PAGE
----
Aria Health executives said today that staff members did not violate protocols in dealing with Joaquin Rivera, the 63-year-old man who died while waiting for care in the health system's Frankford hospital, but added that protocols would be changed in the hope of avoiding another waiting-room death.
City Councilwoman Maria Quiñones Sánchez and State Rep. Tony Payton Jr. said last night that Aria officials made the statements to them at a briefing in her City Hall office.
Representing Aria were Roy Powell, chief executive officer; Linde Finsrud-Wilson, chief operating officer; and Raphael Villalobos, chief financial officer. Payton participated by phone from Harrisburg.
It was the first time Aria officials had described in detail what happened to Rivera on the night of Nov. 28, when his watch infamously was stolen after he lost consciousness in the waiting room.
Aria officials, who could not be reached for comment last night, think Rivera died 11 minutes after walking into the hospital. He was sitting when his "feet kicked out, and that's when they believed he expired," Payton said.
That motion, which can be seen on a surveillance video of the emergency-room waiting area, happened when hospital staff were not present. Sánchez said the video was not shown during Aria's "minute-by-minute account."
About five to seven minutes after he died, a triage nurse came into the room and called Rivera's name, Sánchez and Payton said. A nurse later again came out and called for Rivera. As there was no response, Payton said they were told, the hospital staff then "moved on."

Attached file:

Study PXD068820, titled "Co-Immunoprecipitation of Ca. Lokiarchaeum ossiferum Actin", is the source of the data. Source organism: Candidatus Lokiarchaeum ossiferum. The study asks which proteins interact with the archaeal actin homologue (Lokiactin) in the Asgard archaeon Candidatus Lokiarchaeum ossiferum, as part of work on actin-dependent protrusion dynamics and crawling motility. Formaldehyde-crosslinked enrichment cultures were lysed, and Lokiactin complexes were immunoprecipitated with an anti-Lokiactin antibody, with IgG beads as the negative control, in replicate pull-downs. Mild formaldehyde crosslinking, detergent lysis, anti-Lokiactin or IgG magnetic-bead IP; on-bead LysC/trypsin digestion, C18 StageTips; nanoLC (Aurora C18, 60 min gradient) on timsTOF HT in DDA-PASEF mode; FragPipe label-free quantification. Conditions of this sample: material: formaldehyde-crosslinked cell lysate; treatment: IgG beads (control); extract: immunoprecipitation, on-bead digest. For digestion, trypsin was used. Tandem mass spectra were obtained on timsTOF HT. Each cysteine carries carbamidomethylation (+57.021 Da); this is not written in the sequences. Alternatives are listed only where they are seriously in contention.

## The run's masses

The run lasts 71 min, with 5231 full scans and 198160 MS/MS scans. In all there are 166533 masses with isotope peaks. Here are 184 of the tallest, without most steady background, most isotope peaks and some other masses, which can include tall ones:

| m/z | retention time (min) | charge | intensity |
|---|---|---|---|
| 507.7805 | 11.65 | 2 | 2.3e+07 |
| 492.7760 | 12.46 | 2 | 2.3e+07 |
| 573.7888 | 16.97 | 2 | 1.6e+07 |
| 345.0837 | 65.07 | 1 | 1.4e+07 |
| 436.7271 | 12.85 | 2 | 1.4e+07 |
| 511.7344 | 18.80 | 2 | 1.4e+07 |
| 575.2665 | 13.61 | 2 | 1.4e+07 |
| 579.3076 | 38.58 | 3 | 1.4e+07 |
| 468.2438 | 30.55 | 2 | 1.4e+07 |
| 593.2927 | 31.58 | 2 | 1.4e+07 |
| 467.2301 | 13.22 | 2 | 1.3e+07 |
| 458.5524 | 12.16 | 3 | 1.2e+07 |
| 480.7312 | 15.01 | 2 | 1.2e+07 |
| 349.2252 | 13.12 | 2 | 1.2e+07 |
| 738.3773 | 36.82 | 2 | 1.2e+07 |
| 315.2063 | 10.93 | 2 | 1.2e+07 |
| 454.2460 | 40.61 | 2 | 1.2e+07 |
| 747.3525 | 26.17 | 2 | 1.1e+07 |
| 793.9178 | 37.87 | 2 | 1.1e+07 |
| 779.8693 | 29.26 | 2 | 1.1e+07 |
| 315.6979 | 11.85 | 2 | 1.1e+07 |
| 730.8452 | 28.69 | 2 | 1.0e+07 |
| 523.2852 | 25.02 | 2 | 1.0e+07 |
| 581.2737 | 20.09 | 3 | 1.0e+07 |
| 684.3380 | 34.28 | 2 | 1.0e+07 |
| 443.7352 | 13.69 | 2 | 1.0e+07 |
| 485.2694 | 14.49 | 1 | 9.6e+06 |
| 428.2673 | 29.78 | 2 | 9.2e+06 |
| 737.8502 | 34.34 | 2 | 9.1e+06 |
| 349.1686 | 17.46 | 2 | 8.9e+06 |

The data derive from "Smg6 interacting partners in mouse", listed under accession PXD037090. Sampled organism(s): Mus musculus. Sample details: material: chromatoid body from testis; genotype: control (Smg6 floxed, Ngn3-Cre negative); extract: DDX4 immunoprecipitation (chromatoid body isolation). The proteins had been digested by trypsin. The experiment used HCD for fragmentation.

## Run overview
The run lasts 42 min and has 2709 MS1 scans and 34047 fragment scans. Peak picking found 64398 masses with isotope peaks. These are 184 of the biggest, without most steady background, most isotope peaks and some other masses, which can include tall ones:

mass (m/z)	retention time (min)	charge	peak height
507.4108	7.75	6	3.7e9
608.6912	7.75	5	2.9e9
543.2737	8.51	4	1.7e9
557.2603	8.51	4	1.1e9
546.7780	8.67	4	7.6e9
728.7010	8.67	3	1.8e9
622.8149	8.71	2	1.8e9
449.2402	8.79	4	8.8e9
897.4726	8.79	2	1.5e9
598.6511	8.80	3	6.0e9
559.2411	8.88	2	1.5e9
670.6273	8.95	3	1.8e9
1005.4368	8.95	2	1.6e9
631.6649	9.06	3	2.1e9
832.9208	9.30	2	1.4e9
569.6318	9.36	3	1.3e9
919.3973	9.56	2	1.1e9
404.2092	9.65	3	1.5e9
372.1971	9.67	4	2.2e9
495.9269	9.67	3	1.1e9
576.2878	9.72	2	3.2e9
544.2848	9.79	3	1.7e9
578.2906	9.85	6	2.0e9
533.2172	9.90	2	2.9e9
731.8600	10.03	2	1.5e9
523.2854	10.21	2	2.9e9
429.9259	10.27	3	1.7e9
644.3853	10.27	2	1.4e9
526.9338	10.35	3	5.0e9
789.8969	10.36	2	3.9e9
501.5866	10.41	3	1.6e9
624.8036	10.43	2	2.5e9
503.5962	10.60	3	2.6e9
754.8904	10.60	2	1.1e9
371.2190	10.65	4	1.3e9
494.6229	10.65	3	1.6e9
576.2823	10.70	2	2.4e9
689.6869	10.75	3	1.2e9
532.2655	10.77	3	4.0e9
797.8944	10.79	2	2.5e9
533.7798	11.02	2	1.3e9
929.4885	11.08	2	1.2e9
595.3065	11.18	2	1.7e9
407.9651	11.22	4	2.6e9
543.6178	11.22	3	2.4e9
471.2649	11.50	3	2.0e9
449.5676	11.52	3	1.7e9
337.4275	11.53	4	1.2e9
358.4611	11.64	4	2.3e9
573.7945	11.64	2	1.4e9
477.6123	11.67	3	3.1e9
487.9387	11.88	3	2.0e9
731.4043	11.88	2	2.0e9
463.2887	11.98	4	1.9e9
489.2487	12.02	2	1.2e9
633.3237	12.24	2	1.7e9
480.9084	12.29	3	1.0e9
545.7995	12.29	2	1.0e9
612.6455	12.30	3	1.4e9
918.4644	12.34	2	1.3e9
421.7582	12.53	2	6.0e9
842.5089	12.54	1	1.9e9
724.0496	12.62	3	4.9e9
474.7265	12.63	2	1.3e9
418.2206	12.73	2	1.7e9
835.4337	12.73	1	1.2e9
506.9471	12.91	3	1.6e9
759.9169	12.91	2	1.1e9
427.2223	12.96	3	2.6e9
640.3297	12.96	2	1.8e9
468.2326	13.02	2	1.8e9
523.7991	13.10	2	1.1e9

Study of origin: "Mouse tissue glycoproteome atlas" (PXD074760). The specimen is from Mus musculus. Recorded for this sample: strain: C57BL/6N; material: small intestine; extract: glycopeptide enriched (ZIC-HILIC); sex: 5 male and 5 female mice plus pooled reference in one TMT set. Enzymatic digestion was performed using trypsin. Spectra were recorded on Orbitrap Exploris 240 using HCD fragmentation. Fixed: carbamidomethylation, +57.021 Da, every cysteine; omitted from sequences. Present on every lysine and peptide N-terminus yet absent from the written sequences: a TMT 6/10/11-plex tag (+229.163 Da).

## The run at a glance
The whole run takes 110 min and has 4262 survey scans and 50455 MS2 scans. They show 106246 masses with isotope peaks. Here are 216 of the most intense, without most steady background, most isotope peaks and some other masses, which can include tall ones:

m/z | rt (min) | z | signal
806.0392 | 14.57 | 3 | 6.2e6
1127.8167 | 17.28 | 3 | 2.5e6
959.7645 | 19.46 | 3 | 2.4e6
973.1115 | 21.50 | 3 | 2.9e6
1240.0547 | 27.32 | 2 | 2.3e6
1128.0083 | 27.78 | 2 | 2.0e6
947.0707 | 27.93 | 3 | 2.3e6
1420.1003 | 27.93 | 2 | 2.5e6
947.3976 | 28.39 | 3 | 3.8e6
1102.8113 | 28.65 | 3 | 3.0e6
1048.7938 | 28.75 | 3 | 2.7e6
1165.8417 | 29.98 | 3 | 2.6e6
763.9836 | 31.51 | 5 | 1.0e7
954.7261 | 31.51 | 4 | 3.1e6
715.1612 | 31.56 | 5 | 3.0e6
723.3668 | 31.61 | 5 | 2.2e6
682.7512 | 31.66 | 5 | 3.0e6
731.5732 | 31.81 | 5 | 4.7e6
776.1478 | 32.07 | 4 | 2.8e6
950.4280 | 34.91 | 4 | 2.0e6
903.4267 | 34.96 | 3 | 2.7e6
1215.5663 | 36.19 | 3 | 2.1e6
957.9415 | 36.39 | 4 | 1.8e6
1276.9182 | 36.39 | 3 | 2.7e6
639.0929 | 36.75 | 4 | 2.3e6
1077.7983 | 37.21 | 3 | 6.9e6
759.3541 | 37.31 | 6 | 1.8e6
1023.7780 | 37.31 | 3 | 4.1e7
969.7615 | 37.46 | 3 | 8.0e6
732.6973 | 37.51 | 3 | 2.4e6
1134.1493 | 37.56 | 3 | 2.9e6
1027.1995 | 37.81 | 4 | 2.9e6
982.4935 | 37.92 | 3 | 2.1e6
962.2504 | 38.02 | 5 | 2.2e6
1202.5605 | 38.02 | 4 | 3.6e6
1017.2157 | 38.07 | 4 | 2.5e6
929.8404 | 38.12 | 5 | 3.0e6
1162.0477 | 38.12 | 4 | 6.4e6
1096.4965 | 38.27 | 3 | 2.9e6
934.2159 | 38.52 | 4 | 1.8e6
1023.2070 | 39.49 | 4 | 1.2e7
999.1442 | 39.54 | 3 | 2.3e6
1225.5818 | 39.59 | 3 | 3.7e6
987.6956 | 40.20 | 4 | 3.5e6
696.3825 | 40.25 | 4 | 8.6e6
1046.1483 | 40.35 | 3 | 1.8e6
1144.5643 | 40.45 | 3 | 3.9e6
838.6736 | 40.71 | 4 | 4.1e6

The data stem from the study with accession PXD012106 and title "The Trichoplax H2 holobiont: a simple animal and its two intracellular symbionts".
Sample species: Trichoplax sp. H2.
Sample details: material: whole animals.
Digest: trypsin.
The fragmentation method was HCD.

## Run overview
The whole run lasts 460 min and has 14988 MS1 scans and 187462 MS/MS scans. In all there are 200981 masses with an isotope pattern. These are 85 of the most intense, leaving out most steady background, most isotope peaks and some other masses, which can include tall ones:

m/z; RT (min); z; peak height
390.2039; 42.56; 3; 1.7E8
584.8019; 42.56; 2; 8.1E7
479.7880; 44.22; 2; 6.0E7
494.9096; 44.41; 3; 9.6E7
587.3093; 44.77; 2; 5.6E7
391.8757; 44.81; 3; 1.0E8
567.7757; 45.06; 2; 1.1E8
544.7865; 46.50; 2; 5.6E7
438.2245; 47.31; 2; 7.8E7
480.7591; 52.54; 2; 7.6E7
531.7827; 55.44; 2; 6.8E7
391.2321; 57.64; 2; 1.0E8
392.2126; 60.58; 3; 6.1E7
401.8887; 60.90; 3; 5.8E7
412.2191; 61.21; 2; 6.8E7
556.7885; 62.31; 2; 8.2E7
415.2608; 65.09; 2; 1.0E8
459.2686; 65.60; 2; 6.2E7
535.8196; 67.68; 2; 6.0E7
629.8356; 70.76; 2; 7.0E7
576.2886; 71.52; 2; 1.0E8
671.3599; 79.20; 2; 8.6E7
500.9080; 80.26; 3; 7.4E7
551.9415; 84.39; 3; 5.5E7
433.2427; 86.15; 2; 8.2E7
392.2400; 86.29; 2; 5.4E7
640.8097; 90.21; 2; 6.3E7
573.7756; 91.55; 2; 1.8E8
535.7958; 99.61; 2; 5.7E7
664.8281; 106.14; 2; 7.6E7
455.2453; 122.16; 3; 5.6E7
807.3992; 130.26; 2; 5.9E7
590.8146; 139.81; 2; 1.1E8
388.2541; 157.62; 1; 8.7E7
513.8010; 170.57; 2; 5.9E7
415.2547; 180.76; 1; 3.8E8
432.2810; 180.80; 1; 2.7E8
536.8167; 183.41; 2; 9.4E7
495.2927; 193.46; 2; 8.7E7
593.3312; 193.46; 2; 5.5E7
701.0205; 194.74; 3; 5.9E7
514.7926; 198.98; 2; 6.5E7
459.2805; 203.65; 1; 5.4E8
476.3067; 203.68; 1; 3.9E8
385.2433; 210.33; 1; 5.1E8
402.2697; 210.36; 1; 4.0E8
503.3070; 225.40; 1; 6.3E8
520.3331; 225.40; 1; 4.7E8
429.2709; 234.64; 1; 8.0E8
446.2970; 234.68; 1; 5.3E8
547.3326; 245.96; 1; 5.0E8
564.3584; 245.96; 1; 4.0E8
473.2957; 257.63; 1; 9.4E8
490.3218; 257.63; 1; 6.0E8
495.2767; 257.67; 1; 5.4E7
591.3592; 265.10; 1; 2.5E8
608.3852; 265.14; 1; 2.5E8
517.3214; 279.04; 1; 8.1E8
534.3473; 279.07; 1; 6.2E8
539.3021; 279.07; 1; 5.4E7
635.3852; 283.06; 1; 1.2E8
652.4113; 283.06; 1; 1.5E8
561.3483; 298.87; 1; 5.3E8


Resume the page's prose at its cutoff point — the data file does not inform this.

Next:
The hospital was not alerted to his death until another person in the waiting room reported that someone had taken Rivera's watch.
Payton and Sánchez said they were told that Rivera had complained of pain in his left side, but not his chest. He sat down, they said, was called to the counter and asked for insurance information, and sat down again.
In an older man, a general description of side pain can mean heart trouble, as it apparently did in this case, doctors say.
For someone with nontrauma chest pain, an EKG is recommended within 10 minutes, according to the American Heart Association's 2008 Handbook of Emergency Cardiovascular Care for Healthcare Providers.
Rivera died a "natural death caused by hypertensive heart disease," according to Jeff Moran, a spokesman for the city medical examiner.
In light of the case, the hospital has implemented new procedures, Payton recalled hospital officials as saying.
One is called "rounding the ER," which means a triage nurse will come out and look for the person waiting to be treated.
Intake personnel will also receive more training, Payton recalled.
The hospital concluded that it did not violate existing protocols, Payton said.
"I take them at their word," he said, "but I'd still like to review the tape and wait for the state [Health] Department review."
Sánchez said that although she was satisfied that the hospital "has taken this case very seriously," she planned hearings to learn more about emergency-room care and whether a similar incident could have occurred at another hospital.
Aria's internal investigation is complete, she said. It is awaiting the Health Department review, which also is complete, she said.
Sánchez urged Aria officials to make the state report public. "I strongly encourage them to develop a better communications strategy," she said.
With the exception of a few brief statements, the hospital has been silent about Rivera's death since the controversy emerged.
Rivera's son, Joaquin Jr., said last night that he was "in no shape to comment. I just buried my father on Saturday."